by Aaliah Dhorat, Year 10, Batley Grammar School, West Yorkshire.
“Making one person smile changes the world… maybe not the entire world, but their world.”
Smiling is infectious, you can catch it like the flu; someone smiled at me today, and I started smiling too. Smiling is like a virus; it’s contagious like other viruses, spreading from person to person. It spreads in many forms, even reading, therefore this essay on smiling should improve your mood (thinking of smiling releases endorphins in your brain, so your mood slightly improves). Seriously, while reading this essay try not to smile, not even a little…
People usually smile when feeling pleasant. When experiencing positivity, the neuronal signals travel from your cortex to your brainstem. Then, the cranial muscle carries the signal towards the smiling muscles in your face. Sounds simple? However, that’s only where it starts…once smiling muscles in your face contract there is a positive feedback loop that goes back to your brain and reinforces your good feeling. To put it succinctly: smiles occur when our brain feels good, it sends messages to our facial muscles telling us to smile, and we smile and tell our brain that we feel good, and so forth. Moreover, the chemicals cause you to be healthier, and therefore smiling might just be as good as exercise.
Smiling has already changed the world: The theory of evolution (arguably) proves that humans have descended from apes. When a monkey bares its teeth, flattens its ears and tightens its throat muscles, it’s because they are afraid and bracing for a fight, so want to provoke the same feelings of fear in their opponent. However, when a human bares its teeth, flattens its ears and tightens its throat muscles, it is as a friendly gesture or to show that it’s feeling pleasant emotions. How did this odd evolutionary divergence occur? How did fang-flashing evolve into smiling? The main evidence comes from ‘missing link’ facial expressions from evolution.
What I find baffling about smiling is that people who are born blind show the same smiles as those who are under the same situations as sighted people; it’s surprising considering that they have never actually seen a smile. This proves that smiling has become a natural response to pleasant feelings. In other words, you don’t have to learn how to smile; smiling is pre-programmed behaviour.
Did you know that smiling stimulates our brain’s reward mechanisms in a way that even chocolate, a well-regarded pleasure-giver, cannot match? Another interesting fact is that a recent research concluded that smiling can be as stimulating as receiving up to 16,000 Pounds Sterling in cash; therefore, in theory, those who smile about 62 times a day feel like millionaires!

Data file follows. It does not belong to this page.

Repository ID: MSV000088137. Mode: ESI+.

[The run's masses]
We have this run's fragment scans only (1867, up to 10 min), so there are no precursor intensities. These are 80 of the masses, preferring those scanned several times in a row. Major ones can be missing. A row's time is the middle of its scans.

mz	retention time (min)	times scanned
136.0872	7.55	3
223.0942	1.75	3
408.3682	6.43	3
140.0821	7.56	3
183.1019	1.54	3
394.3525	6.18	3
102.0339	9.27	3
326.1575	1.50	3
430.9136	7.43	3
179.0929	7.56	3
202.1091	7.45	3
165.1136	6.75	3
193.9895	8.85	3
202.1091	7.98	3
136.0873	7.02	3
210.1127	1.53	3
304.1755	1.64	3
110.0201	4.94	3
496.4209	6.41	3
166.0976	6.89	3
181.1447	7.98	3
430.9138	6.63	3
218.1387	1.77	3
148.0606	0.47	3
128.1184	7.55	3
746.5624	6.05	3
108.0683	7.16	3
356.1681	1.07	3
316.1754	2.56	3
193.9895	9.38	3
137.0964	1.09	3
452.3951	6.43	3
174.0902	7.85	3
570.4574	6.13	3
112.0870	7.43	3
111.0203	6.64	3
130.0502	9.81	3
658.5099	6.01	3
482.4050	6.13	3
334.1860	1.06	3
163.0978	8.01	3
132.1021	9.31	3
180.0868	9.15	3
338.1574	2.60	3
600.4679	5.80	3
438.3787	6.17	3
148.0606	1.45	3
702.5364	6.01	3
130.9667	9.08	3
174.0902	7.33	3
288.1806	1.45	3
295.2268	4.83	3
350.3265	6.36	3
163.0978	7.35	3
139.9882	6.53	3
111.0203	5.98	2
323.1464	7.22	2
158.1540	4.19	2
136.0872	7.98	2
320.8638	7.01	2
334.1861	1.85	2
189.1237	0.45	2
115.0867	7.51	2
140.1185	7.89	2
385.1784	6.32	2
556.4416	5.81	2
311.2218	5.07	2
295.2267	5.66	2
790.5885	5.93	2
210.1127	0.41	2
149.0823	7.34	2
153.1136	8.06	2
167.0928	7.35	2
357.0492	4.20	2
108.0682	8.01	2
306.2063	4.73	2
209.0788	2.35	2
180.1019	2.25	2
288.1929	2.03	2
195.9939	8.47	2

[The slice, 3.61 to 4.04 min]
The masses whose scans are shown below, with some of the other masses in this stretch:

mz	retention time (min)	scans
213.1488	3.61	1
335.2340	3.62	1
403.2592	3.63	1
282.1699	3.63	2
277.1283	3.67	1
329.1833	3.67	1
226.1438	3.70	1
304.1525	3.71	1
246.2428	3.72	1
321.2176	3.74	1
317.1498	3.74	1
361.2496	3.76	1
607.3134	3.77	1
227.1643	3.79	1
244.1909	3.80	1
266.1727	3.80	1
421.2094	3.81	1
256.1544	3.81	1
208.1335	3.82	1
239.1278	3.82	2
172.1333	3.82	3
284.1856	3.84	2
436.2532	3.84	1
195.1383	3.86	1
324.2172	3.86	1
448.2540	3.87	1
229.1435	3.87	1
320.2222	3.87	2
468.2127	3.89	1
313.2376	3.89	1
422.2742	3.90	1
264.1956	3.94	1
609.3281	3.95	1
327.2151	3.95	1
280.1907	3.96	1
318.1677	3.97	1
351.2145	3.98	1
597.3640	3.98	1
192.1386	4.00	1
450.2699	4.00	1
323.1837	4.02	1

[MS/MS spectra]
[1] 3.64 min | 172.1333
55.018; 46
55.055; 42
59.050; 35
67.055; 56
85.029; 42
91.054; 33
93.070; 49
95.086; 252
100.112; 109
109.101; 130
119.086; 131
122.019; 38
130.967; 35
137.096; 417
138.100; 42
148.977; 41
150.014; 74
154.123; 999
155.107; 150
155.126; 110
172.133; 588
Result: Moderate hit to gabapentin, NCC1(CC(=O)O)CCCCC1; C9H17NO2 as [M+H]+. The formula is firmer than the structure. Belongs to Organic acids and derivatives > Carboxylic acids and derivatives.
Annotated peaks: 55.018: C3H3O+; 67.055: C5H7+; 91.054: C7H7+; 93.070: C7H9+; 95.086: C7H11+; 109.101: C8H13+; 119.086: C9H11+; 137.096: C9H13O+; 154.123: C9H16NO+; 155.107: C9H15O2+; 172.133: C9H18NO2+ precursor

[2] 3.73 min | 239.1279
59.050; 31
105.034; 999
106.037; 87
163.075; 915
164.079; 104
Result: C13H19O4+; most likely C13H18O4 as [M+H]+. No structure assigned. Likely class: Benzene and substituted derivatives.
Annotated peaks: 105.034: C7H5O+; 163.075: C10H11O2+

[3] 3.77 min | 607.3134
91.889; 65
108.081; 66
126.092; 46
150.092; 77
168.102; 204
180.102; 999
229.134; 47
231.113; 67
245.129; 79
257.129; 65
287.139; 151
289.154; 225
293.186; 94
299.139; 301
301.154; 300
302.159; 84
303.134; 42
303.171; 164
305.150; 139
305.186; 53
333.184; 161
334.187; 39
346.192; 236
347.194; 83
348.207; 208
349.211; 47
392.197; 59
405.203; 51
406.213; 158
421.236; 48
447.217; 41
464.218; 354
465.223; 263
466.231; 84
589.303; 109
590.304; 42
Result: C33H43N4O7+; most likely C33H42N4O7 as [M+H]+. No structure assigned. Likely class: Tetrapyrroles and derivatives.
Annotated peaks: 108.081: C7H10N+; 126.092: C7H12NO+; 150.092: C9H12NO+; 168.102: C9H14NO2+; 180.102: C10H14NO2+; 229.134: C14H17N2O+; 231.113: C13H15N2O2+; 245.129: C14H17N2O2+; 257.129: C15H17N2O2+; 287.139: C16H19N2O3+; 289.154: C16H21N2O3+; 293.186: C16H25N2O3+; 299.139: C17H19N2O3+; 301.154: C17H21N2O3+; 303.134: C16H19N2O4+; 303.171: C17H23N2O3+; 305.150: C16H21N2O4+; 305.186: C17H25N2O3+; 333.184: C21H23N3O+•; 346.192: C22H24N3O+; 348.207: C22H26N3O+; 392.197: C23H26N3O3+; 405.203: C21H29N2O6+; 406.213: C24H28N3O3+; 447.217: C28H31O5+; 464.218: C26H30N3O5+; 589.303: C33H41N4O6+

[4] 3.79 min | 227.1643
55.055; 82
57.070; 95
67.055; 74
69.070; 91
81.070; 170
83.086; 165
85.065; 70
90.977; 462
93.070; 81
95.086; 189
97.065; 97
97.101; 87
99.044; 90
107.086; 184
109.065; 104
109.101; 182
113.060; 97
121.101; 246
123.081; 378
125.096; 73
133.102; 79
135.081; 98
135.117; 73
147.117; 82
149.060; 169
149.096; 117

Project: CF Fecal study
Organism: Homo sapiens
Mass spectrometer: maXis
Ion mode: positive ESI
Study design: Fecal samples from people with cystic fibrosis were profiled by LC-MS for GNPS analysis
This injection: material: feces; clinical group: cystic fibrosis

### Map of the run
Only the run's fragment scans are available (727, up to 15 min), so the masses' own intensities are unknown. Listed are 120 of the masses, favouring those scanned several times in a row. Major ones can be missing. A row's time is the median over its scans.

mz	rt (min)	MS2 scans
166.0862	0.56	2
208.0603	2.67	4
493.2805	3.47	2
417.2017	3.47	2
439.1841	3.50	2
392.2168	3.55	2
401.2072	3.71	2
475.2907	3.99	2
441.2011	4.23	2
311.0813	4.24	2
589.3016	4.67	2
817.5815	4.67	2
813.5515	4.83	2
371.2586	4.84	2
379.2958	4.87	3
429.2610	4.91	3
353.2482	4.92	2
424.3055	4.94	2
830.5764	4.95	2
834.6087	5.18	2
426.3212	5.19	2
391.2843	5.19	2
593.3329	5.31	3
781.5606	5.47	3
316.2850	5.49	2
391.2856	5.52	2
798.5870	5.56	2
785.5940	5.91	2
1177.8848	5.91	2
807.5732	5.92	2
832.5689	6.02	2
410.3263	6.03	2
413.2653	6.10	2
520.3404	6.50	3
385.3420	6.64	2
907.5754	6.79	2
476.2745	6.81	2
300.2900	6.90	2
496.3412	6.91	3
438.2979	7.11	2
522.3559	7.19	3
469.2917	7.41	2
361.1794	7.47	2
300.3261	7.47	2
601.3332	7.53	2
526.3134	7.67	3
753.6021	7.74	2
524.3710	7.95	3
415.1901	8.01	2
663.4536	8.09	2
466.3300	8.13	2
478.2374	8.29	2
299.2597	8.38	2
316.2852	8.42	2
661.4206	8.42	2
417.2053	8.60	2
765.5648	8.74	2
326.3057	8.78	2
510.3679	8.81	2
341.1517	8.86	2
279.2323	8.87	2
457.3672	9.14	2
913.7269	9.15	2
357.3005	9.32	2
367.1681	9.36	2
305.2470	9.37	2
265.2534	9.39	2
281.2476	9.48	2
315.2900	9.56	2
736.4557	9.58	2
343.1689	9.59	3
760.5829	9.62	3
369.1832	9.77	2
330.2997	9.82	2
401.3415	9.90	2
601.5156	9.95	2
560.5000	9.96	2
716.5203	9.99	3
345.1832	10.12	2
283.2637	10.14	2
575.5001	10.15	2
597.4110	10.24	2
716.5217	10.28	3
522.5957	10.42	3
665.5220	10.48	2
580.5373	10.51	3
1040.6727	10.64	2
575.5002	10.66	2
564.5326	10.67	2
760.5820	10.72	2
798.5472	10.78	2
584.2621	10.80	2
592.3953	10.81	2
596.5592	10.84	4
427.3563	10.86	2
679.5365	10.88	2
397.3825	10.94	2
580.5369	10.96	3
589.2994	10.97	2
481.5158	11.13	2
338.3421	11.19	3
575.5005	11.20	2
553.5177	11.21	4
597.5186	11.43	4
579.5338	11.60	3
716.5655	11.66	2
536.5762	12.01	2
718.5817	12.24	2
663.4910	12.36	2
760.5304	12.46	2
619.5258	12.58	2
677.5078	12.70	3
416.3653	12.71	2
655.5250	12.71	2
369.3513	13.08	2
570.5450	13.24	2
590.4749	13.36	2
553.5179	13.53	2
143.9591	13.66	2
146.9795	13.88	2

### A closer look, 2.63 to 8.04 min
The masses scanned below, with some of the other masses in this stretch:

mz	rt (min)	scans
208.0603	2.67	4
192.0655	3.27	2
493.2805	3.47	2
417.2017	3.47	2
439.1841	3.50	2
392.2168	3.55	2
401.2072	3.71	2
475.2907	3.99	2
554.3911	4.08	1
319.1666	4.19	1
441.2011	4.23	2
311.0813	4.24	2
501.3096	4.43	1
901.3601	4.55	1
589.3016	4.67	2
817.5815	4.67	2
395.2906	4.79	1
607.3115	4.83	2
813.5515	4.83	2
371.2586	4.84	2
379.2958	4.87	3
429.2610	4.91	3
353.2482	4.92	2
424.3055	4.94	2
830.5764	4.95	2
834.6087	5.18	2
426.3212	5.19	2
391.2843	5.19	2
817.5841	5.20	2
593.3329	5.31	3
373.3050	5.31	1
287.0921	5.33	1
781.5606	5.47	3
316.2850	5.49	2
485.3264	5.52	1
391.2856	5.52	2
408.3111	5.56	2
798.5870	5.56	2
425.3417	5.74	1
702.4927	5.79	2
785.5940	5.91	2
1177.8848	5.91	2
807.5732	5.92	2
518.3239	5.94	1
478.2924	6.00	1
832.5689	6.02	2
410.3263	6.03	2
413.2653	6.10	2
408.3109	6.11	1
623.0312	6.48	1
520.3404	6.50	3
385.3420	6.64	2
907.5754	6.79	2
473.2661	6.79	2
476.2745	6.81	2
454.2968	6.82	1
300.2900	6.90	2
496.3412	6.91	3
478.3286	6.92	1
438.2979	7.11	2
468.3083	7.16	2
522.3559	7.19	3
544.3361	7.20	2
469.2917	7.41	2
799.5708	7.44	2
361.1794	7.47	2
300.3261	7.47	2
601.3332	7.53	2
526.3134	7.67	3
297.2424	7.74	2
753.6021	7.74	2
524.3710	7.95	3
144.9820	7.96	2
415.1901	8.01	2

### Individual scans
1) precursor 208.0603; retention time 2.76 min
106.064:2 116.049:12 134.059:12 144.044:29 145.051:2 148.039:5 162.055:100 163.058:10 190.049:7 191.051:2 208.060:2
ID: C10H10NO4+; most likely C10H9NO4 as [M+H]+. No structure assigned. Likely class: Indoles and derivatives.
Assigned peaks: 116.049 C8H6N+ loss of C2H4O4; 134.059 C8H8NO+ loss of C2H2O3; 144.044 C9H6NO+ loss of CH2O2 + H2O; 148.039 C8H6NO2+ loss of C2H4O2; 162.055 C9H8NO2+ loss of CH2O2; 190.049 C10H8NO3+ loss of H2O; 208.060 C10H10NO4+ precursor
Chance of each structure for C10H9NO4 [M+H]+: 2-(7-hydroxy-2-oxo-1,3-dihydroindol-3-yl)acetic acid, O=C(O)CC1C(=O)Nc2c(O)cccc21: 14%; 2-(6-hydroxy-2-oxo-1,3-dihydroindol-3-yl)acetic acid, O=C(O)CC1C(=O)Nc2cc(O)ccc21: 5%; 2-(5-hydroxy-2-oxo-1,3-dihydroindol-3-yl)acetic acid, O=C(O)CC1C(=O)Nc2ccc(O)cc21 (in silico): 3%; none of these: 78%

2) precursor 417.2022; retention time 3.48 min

Have you ever caught yourself having a bad day and being in the worst mood, but then randomly smiling and feeling your mood lift when talking to someone who is smiling, or seeing someone with smile? According to various studies, smiling is ‘contagious’, proving the rumour right. When you see a smile, your orbit-frontal-cortex activates, which processes sensory rewards. Therefore, when you catch another person smiling you feel rewarded, which is a good feeling, causing a smile!
Research also shows that if you smile, even if you are in a bad mood, your mood will improve immediately, because the simple action of smiling is enough to trigger happy chemicals. Don’t believe me? Try it. The next time you are in a serious argument, smile and observe as the other person’s mood change and lighten a bit. The next time you have just received some bad news, smile and patiently wait for a few moments as you trick your brain into improving your mood. The next time you are in tears, simply smile and improve your mood.
To conclude, a smile has already changed the world according to evolution, and will continue changing the world because one of the most powerful things the world shares is the universal smile. A smile can cut through all barriers. It knows no prejudice. No matter who or where you are, your smile will always be understood. A smile represents something bigger. It represents goodwill, affection and openness. It wordlessly communicates happiness and acceptance. It connects and encompasses us all.